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How to Spot (and Fight) Election Misinformation

From Cynthia Gordy Giwa, writing for ProPublica…

Disinformation is deliberately created with the intent to cause harm, while misinformation is incorrect information shared by people who believe it to be true.

In 2020, dis- and misinformation about voting are very common online, especially about mail-in and in-person voting.

Fabricated content usually tries to play to your emotions. Always double-check images and news articles before you react or share them.

There’s an important pitfall to look out for this election season: misinformation. This kind of stuff shows up in the form of Facebook pages impersonating candidates, sketchy digital campaign ads and fabricated news content designed to deceive. Each and every piece of misinformation can have major consequences.

Perhaps you’ll recall, a year and a half after President Donald Trump was elected, Democrats on the House Intelligence Committee released thousands of Facebook and Instagram ads placed by Russian operatives to interfere in the 2016 election.Email address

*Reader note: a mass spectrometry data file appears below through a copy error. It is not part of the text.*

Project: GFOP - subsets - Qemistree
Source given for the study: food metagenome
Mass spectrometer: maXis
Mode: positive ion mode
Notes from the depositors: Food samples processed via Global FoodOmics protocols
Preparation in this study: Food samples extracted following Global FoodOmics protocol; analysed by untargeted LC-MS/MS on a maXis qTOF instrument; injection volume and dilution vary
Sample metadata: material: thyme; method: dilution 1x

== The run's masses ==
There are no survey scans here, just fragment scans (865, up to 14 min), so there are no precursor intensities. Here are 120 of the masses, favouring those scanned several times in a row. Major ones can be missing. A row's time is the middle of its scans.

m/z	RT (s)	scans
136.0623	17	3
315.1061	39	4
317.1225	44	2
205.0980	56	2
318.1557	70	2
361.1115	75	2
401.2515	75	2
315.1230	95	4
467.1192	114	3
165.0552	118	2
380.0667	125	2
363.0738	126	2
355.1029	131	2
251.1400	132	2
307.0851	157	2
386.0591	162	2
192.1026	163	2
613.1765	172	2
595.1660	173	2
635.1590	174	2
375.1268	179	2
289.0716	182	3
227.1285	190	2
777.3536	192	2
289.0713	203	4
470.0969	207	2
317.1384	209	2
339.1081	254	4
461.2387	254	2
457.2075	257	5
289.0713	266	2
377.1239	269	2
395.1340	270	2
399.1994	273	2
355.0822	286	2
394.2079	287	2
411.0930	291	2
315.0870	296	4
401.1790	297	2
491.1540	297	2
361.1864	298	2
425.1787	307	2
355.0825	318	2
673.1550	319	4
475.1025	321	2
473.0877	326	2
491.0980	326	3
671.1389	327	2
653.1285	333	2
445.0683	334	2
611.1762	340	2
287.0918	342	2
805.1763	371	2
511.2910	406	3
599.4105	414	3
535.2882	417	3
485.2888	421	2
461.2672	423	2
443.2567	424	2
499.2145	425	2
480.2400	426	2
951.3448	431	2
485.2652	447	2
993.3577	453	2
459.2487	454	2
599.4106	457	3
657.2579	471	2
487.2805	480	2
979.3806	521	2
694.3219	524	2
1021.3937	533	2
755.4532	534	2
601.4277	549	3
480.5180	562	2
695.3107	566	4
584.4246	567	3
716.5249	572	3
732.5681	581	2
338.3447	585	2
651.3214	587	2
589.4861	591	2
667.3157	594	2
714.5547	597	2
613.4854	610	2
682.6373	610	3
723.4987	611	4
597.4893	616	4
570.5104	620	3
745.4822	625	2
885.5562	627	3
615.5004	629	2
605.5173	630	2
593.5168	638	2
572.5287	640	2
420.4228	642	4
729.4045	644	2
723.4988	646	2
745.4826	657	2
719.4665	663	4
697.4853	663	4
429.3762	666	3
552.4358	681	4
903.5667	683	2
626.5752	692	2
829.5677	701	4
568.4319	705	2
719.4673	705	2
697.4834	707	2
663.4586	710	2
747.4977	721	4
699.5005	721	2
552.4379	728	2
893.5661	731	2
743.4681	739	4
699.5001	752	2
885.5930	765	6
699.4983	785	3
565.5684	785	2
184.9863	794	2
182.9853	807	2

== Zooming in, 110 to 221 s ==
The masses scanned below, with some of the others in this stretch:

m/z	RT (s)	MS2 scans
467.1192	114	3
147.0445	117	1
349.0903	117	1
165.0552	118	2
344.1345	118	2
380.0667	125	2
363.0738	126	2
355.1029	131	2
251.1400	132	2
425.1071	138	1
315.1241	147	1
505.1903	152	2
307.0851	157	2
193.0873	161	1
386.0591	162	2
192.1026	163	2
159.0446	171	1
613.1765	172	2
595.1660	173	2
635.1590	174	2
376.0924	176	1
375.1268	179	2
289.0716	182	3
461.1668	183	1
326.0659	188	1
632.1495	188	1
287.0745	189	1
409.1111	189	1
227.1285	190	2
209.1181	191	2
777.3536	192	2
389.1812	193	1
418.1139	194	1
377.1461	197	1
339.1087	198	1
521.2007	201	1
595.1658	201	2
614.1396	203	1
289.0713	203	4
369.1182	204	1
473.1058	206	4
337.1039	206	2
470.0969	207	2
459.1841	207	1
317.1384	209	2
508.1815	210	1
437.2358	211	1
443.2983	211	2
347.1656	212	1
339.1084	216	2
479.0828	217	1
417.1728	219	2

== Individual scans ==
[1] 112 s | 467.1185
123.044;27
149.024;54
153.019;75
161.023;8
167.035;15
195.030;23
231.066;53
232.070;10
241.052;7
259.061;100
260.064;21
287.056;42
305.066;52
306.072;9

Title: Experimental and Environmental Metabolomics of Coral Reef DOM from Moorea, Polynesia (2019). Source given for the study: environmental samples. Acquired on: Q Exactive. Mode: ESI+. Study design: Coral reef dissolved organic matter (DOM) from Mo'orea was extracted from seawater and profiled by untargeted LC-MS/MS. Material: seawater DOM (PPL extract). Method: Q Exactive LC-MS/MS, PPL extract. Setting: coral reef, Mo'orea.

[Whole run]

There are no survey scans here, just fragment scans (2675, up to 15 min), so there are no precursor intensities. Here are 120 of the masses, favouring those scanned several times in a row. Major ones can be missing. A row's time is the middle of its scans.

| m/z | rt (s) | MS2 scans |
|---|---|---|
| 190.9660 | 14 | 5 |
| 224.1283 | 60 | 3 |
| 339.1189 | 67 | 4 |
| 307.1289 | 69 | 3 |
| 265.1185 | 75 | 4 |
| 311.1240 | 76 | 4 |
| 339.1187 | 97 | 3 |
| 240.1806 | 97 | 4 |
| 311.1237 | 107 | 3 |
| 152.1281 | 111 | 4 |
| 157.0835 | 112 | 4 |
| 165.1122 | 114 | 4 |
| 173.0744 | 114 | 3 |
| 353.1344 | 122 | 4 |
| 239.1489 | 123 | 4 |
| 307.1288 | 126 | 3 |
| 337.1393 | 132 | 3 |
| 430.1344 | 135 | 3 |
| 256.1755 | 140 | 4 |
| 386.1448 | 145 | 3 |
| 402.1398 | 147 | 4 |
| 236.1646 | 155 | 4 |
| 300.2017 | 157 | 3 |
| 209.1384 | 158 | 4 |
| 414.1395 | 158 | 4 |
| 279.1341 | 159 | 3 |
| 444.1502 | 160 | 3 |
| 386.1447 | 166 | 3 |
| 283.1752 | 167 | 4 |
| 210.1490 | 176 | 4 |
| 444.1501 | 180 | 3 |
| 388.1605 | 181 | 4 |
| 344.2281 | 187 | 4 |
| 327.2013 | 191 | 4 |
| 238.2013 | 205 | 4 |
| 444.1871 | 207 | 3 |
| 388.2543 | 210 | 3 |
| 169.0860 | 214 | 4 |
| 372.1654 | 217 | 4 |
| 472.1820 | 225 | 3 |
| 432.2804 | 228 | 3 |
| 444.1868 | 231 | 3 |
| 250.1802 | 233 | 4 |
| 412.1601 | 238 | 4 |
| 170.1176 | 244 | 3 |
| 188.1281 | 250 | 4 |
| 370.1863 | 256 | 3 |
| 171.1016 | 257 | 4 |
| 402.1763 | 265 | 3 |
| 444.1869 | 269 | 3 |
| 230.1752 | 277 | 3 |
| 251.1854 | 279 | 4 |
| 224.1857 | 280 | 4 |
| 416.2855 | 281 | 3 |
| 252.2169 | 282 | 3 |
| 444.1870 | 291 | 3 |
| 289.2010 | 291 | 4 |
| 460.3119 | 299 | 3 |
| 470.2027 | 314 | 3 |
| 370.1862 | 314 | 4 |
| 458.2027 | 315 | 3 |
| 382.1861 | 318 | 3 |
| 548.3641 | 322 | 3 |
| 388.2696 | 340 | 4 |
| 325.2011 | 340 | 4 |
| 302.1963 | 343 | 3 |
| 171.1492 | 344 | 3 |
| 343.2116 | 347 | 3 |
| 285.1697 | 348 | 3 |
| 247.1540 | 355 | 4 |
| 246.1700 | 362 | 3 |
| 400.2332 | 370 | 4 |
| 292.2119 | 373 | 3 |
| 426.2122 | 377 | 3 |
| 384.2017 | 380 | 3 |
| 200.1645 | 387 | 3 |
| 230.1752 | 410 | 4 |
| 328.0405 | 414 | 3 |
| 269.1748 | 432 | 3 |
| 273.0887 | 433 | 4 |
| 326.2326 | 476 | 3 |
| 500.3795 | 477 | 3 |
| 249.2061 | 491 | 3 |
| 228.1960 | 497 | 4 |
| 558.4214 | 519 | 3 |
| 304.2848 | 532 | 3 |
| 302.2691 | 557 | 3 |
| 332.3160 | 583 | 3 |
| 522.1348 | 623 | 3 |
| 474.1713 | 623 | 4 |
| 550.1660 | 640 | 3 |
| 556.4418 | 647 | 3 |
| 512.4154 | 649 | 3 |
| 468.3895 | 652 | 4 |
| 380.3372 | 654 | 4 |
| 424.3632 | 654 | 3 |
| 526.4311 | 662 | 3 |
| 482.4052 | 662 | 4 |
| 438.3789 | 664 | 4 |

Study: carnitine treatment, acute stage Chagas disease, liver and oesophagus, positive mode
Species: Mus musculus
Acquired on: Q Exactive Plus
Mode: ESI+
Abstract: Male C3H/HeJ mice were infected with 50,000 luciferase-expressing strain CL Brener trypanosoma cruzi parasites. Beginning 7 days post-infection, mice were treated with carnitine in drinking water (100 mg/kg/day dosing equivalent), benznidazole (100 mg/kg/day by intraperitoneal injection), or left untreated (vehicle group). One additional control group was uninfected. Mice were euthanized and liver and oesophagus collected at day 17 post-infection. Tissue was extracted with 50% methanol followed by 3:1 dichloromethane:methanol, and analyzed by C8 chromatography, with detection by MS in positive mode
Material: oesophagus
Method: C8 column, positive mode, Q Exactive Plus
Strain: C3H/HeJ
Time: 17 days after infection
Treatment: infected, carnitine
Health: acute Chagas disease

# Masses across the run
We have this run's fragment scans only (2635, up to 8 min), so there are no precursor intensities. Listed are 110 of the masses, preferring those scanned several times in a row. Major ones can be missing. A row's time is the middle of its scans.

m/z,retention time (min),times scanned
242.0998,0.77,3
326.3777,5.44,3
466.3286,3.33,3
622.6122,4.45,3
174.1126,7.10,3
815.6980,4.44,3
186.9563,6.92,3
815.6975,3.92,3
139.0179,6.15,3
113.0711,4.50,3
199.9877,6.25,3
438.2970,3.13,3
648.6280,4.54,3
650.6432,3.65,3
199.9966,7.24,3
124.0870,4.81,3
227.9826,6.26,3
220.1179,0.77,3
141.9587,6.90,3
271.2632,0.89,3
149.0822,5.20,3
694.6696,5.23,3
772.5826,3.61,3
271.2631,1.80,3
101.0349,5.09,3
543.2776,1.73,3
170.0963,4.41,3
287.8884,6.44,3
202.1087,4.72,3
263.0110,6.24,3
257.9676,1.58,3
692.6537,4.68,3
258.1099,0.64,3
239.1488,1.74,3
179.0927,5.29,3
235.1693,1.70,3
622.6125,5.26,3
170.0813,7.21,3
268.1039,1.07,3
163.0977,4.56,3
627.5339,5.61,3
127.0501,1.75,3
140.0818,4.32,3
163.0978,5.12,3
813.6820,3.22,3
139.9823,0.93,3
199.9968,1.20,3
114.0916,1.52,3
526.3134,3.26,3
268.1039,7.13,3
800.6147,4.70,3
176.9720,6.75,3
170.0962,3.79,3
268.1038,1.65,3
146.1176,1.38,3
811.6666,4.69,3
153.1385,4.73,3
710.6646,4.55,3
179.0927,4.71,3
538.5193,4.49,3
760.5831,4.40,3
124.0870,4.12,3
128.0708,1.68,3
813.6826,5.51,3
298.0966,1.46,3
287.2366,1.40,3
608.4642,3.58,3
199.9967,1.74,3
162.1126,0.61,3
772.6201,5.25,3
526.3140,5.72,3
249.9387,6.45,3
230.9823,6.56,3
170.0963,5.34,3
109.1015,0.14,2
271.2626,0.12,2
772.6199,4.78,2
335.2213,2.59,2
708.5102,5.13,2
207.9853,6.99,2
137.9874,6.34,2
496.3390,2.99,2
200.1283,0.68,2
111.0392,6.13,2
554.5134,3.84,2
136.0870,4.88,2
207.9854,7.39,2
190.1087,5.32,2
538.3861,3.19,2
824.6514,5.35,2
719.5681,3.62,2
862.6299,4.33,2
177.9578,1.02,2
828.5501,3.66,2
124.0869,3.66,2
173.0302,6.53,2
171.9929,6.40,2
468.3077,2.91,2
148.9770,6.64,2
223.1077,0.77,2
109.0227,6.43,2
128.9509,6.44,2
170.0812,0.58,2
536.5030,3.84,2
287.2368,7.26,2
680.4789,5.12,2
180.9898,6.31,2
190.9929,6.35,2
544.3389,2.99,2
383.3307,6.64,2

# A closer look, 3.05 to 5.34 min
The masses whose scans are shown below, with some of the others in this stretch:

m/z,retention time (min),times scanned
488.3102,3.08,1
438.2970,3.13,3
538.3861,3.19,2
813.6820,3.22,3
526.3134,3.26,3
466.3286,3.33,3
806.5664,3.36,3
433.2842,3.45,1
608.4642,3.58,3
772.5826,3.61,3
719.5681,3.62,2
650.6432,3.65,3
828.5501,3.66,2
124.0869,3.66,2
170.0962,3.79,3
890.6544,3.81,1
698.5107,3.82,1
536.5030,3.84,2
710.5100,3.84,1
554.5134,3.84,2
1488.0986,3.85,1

To better understand the universe of misleading political information, and how to know it when you see it, we talked to Claire Wardle, executive director of First Draft News, an organization of social newsgathering and verification specialists dedicated to fighting mis- and disinformation online. (First Draft is also a partner in ProPublica’s Electionland project, helping us search the internet for content that could interfere with people’s voting!)

What Are the Different Kinds of False Information Online?

For the rest, click here.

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